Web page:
Some Pacific Islands countries are so geographically challenged that they will always depend on aid and at least 10 will not have a viable private sector, facts that need to be accepted and understood before expectations are heaped on development in the Pacific region.
And donors who support these countries with aid money could try to be more sympathetic of that, said director general of the Secretariat of the Pacific Community (SPC) Dr Jimmie Rodgers, as the organisation celebrates its 40th year of existence this year, servicing 22 countries in the Pacific and supported by four of its six founding members. SPC turned 40 on February 6 and it marks the year with an independent review of its role in regional development, considered a significant undertaking as the results are going to determine how best the organisation can respond to the priority of its members.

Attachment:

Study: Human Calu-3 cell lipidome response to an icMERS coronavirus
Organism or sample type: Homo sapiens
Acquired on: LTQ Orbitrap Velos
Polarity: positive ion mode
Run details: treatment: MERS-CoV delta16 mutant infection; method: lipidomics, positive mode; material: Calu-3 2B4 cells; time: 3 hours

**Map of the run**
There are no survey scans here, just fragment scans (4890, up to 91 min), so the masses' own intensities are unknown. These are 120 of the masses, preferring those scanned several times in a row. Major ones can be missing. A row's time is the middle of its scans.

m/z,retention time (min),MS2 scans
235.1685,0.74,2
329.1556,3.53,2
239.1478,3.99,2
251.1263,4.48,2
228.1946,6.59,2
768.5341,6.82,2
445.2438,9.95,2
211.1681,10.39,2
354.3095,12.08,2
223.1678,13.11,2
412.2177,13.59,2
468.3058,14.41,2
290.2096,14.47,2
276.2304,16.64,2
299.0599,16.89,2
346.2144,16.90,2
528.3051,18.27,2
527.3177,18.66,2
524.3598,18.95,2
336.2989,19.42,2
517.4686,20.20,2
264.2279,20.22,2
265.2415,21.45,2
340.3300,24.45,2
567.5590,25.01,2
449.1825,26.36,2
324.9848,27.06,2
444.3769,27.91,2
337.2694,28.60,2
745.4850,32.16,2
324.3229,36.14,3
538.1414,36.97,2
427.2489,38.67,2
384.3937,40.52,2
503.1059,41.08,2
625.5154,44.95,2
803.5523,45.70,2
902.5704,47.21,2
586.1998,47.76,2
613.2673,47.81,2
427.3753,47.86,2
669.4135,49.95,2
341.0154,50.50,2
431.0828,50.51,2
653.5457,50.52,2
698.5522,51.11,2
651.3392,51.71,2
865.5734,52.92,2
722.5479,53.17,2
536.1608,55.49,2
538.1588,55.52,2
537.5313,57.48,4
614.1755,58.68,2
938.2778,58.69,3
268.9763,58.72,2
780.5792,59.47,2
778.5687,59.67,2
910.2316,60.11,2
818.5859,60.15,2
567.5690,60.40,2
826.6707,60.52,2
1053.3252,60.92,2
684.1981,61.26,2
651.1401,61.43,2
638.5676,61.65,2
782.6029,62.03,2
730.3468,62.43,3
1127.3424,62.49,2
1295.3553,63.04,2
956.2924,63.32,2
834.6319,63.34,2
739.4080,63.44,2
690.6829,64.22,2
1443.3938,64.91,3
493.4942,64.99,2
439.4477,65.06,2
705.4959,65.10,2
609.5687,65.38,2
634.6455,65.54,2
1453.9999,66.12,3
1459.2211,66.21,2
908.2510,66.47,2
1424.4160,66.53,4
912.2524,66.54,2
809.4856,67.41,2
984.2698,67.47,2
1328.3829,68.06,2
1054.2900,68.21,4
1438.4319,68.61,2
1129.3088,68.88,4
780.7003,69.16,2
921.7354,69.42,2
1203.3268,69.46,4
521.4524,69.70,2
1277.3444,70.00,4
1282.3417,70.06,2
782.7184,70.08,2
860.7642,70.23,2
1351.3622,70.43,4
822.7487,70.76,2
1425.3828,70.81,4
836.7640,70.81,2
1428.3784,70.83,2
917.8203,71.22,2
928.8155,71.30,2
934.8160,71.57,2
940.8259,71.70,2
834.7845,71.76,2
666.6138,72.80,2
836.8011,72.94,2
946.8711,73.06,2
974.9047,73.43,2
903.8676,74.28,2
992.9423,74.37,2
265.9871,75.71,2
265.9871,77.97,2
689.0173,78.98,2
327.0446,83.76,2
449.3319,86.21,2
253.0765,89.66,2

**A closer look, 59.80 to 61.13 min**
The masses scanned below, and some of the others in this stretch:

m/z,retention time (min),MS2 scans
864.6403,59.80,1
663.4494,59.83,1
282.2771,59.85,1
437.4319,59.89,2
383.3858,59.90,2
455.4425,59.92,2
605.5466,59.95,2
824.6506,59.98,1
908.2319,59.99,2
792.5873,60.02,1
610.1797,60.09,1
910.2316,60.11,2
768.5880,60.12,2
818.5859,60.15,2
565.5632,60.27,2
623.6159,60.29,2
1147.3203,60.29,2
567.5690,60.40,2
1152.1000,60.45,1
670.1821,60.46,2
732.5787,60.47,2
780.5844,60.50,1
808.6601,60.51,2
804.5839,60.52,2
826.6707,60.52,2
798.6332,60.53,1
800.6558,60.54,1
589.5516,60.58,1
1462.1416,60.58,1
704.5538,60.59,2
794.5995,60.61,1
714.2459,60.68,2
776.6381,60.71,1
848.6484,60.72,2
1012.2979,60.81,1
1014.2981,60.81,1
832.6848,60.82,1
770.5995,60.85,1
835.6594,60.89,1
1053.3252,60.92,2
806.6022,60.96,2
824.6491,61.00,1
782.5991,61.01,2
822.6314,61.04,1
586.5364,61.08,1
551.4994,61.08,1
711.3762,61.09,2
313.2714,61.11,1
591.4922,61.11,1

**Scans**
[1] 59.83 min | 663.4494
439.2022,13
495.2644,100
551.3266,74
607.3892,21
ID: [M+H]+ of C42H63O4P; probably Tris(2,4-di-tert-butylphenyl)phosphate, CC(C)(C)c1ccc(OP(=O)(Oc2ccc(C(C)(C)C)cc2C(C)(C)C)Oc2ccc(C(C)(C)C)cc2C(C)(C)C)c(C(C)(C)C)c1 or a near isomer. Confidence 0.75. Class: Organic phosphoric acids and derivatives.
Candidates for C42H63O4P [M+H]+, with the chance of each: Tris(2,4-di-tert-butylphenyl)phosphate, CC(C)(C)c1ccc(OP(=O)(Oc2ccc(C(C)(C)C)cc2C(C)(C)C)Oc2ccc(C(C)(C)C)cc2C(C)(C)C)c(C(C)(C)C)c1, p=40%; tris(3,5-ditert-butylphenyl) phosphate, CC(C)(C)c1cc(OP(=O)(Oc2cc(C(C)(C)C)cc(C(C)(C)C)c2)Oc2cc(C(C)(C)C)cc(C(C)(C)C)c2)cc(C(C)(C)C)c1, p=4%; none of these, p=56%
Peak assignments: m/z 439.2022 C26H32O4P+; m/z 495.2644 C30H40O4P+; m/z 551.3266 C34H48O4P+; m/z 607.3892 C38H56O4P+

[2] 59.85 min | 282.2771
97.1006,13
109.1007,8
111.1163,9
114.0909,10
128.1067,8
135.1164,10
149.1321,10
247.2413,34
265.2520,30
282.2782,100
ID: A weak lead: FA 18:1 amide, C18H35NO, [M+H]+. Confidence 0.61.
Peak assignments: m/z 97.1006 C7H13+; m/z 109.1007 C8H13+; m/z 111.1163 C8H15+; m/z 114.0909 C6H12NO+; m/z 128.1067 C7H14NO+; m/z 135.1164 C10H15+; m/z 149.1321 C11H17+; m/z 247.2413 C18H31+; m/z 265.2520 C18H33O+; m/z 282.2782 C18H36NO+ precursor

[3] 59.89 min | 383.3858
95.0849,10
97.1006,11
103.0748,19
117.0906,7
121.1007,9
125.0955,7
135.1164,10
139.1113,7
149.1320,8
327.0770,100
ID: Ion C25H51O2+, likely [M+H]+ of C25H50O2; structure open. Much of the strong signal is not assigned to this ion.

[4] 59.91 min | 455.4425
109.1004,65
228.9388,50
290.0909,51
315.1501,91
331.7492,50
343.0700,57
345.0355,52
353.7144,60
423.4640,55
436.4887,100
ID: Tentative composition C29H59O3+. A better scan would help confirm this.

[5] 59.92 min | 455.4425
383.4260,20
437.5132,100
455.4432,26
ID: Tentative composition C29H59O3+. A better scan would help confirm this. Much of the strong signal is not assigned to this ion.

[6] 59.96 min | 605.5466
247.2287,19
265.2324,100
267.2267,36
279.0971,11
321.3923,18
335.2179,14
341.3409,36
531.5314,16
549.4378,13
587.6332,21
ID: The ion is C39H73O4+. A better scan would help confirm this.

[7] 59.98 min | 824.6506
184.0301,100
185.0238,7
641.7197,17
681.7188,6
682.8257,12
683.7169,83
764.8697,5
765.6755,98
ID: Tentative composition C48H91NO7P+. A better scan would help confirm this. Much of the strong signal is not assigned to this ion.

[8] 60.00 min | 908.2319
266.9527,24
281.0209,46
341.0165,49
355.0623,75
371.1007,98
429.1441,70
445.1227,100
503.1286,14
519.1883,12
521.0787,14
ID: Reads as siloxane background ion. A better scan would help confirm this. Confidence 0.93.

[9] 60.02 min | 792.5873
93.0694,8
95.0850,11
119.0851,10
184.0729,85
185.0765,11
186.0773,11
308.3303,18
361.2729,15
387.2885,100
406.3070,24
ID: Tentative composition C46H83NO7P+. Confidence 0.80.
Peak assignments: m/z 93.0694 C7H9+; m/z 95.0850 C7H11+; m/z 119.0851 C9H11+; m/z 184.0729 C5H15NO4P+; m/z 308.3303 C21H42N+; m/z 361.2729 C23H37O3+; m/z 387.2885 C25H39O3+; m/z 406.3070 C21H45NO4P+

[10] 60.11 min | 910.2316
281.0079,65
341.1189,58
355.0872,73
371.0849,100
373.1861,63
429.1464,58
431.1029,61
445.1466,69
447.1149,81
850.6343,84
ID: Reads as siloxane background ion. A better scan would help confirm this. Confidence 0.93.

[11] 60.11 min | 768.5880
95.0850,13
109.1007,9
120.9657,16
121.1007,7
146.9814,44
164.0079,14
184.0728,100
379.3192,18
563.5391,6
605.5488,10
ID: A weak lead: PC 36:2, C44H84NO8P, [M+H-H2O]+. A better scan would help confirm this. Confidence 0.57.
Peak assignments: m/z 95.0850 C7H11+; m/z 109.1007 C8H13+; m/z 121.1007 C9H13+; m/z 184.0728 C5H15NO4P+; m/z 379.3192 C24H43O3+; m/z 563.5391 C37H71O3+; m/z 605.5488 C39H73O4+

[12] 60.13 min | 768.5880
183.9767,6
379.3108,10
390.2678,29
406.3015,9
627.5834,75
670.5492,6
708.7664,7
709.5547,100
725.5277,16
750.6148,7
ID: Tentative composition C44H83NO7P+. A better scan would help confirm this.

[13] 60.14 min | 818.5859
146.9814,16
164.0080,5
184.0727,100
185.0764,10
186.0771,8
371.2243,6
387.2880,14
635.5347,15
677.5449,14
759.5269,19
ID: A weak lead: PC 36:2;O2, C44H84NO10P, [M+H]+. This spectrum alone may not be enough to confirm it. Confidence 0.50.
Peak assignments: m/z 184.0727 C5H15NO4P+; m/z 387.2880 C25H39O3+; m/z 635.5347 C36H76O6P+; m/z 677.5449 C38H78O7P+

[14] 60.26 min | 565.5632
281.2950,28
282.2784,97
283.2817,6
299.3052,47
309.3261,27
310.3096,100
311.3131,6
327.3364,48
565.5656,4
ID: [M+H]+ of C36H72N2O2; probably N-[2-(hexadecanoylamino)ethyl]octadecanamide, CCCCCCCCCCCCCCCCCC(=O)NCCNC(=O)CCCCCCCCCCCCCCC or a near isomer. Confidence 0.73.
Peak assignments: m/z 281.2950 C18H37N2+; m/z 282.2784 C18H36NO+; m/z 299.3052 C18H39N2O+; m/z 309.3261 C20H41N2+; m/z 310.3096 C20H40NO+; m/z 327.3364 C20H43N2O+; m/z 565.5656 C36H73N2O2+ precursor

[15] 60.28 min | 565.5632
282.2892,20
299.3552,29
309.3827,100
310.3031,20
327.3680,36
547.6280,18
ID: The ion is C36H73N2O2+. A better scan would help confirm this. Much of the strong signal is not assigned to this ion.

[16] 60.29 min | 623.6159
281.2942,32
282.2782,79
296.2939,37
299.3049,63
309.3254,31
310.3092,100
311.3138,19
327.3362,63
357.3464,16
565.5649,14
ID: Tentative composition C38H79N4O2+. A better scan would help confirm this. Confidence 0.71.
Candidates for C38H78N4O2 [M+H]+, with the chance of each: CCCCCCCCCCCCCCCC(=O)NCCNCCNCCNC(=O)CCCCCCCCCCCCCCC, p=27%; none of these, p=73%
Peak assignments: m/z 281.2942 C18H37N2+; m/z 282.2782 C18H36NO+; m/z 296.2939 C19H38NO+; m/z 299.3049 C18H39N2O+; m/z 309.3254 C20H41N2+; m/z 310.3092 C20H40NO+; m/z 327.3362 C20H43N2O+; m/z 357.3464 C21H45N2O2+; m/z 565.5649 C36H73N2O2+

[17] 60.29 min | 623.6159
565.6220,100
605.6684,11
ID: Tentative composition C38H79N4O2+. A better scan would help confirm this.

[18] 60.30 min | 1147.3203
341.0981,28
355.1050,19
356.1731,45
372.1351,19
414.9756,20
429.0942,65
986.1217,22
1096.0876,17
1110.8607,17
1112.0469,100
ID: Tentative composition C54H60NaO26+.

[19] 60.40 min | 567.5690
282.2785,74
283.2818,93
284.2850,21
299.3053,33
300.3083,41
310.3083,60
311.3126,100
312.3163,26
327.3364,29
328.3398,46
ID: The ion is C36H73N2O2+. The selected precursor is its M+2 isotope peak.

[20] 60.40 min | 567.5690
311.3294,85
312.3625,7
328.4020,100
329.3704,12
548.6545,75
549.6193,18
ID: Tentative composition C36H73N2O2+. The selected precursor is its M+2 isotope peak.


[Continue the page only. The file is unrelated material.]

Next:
Its members in the Pacific are American Samoa, Cook Islands, Federated States of Micronesia, Fiji, French Polynesia, Guam, Kiribati, Marshall Islands, Palau, Papua New Guinea, Pitcairn Islands, Samoa, Solomon Islands, Tokelau, Tonga, Tuvalu, Vanuatu and Wallis and Futuna. While hundreds of millions in aid funds are pumped into their economies each year— mostly to finance development—these small countries are beset with challenges that often make it difficult for them to translate those funds into development.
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